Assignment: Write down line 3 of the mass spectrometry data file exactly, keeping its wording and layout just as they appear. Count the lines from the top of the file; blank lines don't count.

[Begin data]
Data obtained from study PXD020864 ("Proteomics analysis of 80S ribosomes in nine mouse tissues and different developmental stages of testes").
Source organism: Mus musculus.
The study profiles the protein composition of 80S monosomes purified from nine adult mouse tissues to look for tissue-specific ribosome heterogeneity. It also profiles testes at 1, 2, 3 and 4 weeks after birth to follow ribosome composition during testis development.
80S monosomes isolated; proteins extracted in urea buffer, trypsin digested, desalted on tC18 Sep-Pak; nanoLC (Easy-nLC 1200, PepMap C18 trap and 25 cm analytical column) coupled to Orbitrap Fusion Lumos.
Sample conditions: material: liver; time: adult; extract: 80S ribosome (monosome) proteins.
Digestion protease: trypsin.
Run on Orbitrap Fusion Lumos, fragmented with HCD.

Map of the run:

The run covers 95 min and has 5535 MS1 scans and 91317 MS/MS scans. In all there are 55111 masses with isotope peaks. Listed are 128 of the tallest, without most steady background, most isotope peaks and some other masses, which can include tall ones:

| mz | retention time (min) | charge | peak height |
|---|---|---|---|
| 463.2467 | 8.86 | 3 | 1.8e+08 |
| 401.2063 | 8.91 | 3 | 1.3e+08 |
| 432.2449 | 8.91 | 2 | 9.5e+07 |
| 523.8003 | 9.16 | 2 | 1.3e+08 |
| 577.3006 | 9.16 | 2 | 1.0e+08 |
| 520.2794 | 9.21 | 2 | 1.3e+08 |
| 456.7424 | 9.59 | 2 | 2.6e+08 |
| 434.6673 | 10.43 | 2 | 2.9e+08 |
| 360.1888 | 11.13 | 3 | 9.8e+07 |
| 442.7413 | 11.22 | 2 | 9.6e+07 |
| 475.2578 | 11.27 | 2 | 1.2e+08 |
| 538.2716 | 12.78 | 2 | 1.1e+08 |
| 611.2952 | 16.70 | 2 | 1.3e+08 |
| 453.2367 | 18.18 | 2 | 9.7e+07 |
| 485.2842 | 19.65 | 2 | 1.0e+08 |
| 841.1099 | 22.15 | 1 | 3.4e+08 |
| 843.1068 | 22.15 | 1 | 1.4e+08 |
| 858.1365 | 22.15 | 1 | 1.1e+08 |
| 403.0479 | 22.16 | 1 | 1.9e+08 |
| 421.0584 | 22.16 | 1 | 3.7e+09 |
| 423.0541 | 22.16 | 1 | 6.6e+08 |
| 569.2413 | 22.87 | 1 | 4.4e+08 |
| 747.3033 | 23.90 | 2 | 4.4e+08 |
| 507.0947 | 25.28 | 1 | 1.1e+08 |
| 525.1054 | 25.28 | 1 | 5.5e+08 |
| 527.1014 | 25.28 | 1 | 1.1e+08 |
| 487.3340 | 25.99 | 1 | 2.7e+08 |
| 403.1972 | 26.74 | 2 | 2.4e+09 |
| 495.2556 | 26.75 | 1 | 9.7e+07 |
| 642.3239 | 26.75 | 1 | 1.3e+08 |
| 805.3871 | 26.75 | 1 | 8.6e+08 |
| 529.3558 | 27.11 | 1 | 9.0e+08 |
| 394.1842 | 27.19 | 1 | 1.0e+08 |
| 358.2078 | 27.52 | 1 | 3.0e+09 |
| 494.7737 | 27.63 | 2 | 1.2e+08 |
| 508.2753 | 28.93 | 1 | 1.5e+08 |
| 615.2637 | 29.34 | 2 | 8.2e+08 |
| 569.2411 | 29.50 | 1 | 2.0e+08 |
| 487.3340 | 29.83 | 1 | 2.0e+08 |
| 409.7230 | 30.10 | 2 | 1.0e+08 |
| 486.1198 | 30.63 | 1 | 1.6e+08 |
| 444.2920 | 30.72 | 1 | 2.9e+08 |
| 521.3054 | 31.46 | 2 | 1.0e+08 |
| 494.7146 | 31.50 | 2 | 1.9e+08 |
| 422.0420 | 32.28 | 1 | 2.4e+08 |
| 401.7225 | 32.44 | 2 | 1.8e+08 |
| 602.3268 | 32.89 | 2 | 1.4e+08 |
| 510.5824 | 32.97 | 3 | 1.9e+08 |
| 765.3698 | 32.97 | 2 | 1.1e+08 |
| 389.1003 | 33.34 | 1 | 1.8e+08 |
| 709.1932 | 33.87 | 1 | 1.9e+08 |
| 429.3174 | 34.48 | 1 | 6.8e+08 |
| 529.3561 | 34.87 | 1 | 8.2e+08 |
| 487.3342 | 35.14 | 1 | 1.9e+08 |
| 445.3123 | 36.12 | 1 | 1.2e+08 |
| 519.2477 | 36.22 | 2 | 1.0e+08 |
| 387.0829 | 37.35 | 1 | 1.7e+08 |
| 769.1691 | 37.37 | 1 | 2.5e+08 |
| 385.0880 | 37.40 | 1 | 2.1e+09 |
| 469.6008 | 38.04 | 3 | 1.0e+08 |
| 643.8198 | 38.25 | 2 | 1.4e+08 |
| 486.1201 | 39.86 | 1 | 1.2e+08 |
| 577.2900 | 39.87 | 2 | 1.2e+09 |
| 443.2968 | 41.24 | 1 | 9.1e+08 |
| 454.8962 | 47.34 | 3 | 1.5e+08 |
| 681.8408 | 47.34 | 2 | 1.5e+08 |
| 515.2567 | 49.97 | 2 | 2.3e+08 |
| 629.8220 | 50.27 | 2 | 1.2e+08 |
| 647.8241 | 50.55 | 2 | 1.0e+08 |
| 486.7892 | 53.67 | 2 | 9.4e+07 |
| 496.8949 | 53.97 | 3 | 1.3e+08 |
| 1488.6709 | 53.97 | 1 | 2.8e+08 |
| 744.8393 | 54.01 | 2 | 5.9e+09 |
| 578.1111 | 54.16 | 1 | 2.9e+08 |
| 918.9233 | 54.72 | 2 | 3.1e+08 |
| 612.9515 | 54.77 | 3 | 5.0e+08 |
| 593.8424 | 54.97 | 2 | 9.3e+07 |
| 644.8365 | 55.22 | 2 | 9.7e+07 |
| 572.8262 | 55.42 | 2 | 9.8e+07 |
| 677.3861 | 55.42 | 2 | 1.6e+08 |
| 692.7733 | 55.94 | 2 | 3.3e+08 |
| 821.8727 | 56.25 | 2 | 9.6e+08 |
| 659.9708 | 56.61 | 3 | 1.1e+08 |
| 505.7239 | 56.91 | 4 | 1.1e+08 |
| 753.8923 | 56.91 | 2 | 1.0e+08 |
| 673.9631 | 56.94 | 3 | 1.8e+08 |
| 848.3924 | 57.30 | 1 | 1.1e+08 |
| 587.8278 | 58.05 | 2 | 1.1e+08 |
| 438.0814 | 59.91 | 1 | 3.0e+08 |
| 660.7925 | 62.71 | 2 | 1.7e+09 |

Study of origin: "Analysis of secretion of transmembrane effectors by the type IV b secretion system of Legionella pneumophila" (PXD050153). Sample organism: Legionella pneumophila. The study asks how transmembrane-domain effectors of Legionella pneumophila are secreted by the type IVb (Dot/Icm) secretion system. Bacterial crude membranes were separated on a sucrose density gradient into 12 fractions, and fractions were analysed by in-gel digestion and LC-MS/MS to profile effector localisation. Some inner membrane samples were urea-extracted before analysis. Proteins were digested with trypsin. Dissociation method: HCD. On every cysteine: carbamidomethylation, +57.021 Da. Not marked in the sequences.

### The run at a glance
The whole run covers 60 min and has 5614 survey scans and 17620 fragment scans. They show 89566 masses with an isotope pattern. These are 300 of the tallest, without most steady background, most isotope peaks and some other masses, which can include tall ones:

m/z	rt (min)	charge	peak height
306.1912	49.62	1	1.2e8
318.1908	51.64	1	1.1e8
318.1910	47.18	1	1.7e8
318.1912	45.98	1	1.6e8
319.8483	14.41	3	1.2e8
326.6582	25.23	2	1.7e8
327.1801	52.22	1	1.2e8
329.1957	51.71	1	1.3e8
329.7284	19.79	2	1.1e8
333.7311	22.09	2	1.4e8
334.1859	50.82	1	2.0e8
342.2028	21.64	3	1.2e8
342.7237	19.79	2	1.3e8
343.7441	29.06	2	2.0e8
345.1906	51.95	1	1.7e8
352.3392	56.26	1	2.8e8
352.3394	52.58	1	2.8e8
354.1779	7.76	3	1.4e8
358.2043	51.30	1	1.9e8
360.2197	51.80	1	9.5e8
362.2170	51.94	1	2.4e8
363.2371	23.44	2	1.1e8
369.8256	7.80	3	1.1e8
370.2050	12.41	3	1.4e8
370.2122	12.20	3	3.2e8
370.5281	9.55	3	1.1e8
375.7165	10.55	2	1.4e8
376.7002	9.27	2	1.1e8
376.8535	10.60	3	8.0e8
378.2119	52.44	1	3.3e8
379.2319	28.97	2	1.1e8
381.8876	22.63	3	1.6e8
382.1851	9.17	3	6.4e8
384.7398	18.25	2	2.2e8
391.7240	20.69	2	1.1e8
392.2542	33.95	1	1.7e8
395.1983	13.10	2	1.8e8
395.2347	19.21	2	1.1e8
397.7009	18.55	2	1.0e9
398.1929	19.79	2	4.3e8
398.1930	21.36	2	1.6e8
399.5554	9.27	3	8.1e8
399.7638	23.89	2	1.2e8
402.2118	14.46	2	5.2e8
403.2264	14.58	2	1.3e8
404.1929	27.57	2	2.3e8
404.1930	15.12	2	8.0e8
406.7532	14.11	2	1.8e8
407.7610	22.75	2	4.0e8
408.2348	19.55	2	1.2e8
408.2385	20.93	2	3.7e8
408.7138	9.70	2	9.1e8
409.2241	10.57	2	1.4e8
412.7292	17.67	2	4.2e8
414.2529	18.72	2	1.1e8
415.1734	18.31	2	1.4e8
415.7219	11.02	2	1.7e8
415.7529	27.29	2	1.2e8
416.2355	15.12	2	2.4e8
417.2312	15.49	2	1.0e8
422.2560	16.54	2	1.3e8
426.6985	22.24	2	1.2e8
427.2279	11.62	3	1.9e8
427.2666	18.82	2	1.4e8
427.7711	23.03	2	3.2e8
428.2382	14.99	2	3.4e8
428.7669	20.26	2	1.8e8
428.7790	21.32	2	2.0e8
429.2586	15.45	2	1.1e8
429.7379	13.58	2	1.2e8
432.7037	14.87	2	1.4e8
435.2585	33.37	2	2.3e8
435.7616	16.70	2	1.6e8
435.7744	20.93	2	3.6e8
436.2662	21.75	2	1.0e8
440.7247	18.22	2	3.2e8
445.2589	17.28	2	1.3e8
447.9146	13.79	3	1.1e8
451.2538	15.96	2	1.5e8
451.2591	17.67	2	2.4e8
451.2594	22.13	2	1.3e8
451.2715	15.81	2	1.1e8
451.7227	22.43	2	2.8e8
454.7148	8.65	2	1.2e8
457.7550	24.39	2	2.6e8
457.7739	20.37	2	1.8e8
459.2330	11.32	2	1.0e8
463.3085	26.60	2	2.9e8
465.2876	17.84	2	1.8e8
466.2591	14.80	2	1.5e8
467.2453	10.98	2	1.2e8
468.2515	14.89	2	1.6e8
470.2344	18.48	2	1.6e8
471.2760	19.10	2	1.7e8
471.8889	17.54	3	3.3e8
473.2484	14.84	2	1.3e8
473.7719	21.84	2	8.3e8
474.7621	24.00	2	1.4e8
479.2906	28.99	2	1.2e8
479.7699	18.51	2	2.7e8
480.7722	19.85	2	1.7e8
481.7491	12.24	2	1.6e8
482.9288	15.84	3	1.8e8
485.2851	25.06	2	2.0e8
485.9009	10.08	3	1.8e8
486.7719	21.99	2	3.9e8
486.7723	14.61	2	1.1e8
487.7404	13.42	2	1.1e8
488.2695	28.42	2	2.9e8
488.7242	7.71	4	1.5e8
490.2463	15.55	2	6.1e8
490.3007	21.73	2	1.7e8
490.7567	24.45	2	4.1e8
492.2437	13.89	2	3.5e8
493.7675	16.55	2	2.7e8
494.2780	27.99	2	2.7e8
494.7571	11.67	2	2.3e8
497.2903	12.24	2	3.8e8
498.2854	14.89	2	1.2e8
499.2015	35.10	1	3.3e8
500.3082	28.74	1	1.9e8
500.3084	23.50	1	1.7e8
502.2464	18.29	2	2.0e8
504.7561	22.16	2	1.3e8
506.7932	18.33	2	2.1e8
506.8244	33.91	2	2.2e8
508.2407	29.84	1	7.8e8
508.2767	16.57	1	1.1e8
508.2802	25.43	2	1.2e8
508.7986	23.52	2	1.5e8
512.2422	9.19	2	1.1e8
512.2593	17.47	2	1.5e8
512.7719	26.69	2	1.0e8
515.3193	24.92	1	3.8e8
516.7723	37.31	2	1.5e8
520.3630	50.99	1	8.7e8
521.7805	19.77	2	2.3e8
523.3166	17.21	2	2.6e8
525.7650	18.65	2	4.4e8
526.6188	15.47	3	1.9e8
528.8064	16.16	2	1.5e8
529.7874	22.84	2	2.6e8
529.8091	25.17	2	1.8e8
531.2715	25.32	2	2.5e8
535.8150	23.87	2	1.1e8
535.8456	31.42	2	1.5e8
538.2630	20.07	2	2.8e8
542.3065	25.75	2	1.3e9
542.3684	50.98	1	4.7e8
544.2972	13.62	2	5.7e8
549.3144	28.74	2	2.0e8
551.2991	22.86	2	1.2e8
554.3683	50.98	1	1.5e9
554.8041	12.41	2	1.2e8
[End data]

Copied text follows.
The study profiles the protein composition of 80S monosomes purified from nine adult mouse tissues to look for tissue-specific ribosome heterogeneity. It also profiles testes at 1, 2, 3 and 4 weeks after birth to follow ribosome composition during testis development.